Date of Award

Fall 2019

Document Type

Open Access Dissertation


Educational Studies

First Advisor

Anthony Plotner


Transitioning students with disability demonstrate poorer outcomes in employment, education, and independent living than peers without disability. Legislation and research aimed at supporting transitioning students has led to increased understanding of initiatives that can better support youth and families. Interagency collaboration for transition planning is a key pillar, but evidence-based research in implementation and effects is limited. Through a single-state survey research design, this study aims to identify the levels and perceptions of collaborative factors among transition professionals, specifically educators, Vocational Rehabilitation professionals, and various community supports providers. Variance in perceptions exist among participant role groups, as well as among those professionals with experience serving on formal collaborative planning teams. Educators as a whole report that time and workload barriers affect their ability to collaborate effectively. Additionally, professionals with experience on formal collaborative teams identify that meeting organization strategies are more effective at building collaboration than collaboration skills alone. These findings may be applied to technical assistance providers when developing team-level evaluations to monitor current levels and support needs of collaborative transition planning teams.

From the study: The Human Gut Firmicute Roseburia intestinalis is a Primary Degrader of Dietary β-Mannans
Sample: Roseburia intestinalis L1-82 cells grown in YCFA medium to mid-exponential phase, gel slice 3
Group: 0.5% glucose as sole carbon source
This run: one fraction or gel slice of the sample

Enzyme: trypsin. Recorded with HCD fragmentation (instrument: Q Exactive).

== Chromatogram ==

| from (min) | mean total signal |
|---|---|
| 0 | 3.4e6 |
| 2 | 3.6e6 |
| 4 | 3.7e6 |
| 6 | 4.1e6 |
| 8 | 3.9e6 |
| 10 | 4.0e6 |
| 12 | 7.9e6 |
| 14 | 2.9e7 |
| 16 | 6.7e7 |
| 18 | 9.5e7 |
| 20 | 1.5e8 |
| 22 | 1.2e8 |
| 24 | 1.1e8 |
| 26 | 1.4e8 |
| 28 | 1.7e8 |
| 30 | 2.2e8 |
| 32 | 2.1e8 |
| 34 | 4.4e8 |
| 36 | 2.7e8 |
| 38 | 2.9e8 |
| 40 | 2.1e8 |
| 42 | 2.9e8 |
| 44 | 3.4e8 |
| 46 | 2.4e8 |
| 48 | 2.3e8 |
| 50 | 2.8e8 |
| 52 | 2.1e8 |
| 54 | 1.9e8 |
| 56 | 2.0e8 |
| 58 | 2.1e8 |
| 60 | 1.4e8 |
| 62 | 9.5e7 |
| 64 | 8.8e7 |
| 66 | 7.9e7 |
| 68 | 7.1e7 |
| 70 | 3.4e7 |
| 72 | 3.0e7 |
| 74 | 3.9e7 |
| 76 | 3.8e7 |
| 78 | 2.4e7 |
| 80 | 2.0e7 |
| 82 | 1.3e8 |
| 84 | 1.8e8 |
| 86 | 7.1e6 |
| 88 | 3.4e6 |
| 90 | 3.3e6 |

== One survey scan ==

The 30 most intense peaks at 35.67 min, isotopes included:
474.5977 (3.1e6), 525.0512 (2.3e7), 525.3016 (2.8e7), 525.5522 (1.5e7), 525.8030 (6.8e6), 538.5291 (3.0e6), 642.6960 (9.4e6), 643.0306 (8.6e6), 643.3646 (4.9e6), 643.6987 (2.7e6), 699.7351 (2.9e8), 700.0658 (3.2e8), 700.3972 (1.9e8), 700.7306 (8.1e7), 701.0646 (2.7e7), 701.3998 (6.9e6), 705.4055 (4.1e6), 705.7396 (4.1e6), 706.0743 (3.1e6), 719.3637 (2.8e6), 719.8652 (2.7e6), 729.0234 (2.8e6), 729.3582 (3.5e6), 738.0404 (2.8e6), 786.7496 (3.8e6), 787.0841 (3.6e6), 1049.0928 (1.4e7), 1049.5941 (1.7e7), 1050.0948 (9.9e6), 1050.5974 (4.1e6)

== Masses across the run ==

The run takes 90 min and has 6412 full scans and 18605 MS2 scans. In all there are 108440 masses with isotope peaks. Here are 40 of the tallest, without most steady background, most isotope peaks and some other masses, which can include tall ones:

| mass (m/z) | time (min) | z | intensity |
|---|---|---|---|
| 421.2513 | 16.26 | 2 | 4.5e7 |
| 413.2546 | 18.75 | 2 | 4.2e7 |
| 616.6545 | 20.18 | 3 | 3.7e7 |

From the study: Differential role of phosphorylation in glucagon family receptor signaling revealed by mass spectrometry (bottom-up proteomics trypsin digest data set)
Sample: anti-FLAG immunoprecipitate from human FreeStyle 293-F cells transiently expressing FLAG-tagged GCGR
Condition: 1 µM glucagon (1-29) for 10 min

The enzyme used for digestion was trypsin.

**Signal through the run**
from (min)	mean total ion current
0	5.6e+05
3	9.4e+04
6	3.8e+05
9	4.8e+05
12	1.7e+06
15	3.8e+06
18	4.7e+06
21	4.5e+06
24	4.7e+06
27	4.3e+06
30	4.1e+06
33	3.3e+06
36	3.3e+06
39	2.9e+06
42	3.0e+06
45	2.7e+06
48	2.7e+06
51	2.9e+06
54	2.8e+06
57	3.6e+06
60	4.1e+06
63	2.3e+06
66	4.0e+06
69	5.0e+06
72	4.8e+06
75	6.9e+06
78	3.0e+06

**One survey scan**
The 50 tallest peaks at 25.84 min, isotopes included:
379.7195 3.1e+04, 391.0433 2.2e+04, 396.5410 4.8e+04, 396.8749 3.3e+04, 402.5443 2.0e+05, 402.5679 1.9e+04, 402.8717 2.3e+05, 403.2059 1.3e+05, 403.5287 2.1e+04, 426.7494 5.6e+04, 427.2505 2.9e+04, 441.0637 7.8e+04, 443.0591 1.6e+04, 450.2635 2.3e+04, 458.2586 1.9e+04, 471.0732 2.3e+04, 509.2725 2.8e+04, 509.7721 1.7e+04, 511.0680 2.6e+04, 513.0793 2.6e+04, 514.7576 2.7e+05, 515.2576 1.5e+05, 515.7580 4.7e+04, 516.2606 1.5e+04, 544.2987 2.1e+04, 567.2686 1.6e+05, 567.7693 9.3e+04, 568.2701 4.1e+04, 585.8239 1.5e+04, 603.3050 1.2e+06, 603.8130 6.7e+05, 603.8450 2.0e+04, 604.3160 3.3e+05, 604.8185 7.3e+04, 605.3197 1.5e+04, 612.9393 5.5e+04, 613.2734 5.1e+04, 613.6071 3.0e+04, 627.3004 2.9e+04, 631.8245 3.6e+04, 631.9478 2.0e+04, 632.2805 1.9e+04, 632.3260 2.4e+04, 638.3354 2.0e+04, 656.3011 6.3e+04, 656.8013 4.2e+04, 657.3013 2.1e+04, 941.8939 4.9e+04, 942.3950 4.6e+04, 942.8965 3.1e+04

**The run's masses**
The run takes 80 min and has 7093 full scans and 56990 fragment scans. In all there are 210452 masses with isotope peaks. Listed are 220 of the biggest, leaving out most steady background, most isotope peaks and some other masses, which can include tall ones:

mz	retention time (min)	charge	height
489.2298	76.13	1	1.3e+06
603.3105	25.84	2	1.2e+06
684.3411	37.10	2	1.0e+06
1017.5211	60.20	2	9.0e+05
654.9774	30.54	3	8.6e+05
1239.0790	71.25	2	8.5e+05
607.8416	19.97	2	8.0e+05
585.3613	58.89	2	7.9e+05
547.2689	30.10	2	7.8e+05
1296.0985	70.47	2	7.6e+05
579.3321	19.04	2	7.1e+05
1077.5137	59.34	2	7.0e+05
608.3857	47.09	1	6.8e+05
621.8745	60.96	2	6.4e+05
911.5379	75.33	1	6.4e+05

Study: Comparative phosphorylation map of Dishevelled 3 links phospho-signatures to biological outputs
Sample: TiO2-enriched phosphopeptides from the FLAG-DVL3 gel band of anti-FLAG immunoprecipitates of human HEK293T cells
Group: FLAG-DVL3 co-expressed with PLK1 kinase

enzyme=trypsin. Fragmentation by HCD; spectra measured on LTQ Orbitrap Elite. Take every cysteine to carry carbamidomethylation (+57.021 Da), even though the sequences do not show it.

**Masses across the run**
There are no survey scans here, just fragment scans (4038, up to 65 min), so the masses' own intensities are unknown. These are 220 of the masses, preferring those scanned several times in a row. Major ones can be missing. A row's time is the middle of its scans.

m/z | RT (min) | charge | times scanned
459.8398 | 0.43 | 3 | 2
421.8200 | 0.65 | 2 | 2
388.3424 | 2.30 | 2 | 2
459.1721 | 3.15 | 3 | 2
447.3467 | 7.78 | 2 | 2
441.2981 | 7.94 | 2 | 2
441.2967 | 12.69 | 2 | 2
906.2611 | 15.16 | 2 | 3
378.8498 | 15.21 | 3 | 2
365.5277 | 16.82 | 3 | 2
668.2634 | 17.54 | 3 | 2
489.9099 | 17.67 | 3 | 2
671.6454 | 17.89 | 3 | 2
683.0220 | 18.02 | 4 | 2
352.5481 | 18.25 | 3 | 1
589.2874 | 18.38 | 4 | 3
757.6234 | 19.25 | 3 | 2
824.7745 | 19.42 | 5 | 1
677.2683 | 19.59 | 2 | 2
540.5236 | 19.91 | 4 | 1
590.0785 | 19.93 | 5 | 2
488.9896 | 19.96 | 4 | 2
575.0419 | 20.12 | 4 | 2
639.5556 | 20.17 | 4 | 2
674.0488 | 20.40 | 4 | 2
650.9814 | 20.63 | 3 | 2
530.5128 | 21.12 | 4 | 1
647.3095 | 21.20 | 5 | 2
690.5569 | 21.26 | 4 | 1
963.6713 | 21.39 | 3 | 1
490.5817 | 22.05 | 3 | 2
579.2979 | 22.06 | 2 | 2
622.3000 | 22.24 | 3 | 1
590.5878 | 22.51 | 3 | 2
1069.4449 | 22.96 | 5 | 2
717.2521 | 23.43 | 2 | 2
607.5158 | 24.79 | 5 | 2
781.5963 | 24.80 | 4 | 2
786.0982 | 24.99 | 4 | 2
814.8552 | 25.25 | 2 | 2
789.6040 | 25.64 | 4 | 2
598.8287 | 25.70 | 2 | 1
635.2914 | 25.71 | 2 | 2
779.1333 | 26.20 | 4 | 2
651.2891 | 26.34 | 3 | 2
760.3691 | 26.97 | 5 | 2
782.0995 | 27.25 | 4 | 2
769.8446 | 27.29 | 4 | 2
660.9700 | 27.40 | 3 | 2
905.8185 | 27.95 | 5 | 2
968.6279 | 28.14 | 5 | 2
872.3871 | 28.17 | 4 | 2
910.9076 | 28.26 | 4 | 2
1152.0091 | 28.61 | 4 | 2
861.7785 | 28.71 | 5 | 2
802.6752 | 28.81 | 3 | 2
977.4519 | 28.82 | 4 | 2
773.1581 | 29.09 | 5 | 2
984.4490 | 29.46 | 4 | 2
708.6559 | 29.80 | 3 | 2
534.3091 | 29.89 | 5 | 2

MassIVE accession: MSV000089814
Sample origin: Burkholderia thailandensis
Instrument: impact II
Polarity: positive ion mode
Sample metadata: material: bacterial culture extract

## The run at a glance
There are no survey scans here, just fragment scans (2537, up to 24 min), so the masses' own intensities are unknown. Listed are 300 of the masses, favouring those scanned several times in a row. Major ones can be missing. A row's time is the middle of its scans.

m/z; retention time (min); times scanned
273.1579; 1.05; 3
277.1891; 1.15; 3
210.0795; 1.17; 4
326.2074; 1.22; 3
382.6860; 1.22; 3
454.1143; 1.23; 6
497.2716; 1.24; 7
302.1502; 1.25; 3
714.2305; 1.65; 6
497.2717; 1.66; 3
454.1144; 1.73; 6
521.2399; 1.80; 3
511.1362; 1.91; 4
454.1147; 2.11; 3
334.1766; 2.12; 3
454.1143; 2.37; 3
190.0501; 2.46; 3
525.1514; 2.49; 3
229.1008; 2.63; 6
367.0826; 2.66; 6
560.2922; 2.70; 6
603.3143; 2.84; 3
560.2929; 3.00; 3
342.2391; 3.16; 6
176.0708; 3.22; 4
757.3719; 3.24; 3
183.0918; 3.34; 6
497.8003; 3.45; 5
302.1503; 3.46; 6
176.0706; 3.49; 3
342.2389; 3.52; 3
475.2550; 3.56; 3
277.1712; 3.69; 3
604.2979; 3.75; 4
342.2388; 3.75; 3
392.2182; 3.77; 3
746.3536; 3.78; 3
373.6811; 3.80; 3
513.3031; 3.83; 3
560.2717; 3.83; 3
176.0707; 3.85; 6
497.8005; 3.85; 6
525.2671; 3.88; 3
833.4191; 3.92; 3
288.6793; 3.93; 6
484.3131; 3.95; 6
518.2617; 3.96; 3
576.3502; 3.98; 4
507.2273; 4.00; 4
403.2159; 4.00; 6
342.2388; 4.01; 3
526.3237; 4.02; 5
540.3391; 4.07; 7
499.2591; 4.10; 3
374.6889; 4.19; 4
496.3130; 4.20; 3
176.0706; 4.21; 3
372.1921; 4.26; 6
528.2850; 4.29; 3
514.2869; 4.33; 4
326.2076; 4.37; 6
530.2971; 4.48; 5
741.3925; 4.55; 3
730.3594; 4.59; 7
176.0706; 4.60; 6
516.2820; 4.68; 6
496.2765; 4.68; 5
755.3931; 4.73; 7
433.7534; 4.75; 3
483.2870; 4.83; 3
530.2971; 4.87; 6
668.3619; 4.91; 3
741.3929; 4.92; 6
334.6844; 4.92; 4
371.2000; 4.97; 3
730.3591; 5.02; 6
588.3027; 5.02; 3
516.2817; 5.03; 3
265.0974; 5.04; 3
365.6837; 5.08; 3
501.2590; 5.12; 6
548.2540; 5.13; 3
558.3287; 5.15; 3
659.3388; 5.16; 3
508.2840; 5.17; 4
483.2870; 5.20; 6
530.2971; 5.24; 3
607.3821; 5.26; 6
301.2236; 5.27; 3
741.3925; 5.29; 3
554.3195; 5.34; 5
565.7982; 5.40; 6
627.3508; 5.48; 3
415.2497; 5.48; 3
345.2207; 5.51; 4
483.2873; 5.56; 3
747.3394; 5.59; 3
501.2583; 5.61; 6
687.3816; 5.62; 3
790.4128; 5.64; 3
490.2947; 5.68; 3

© 2019, Elizabeth Magee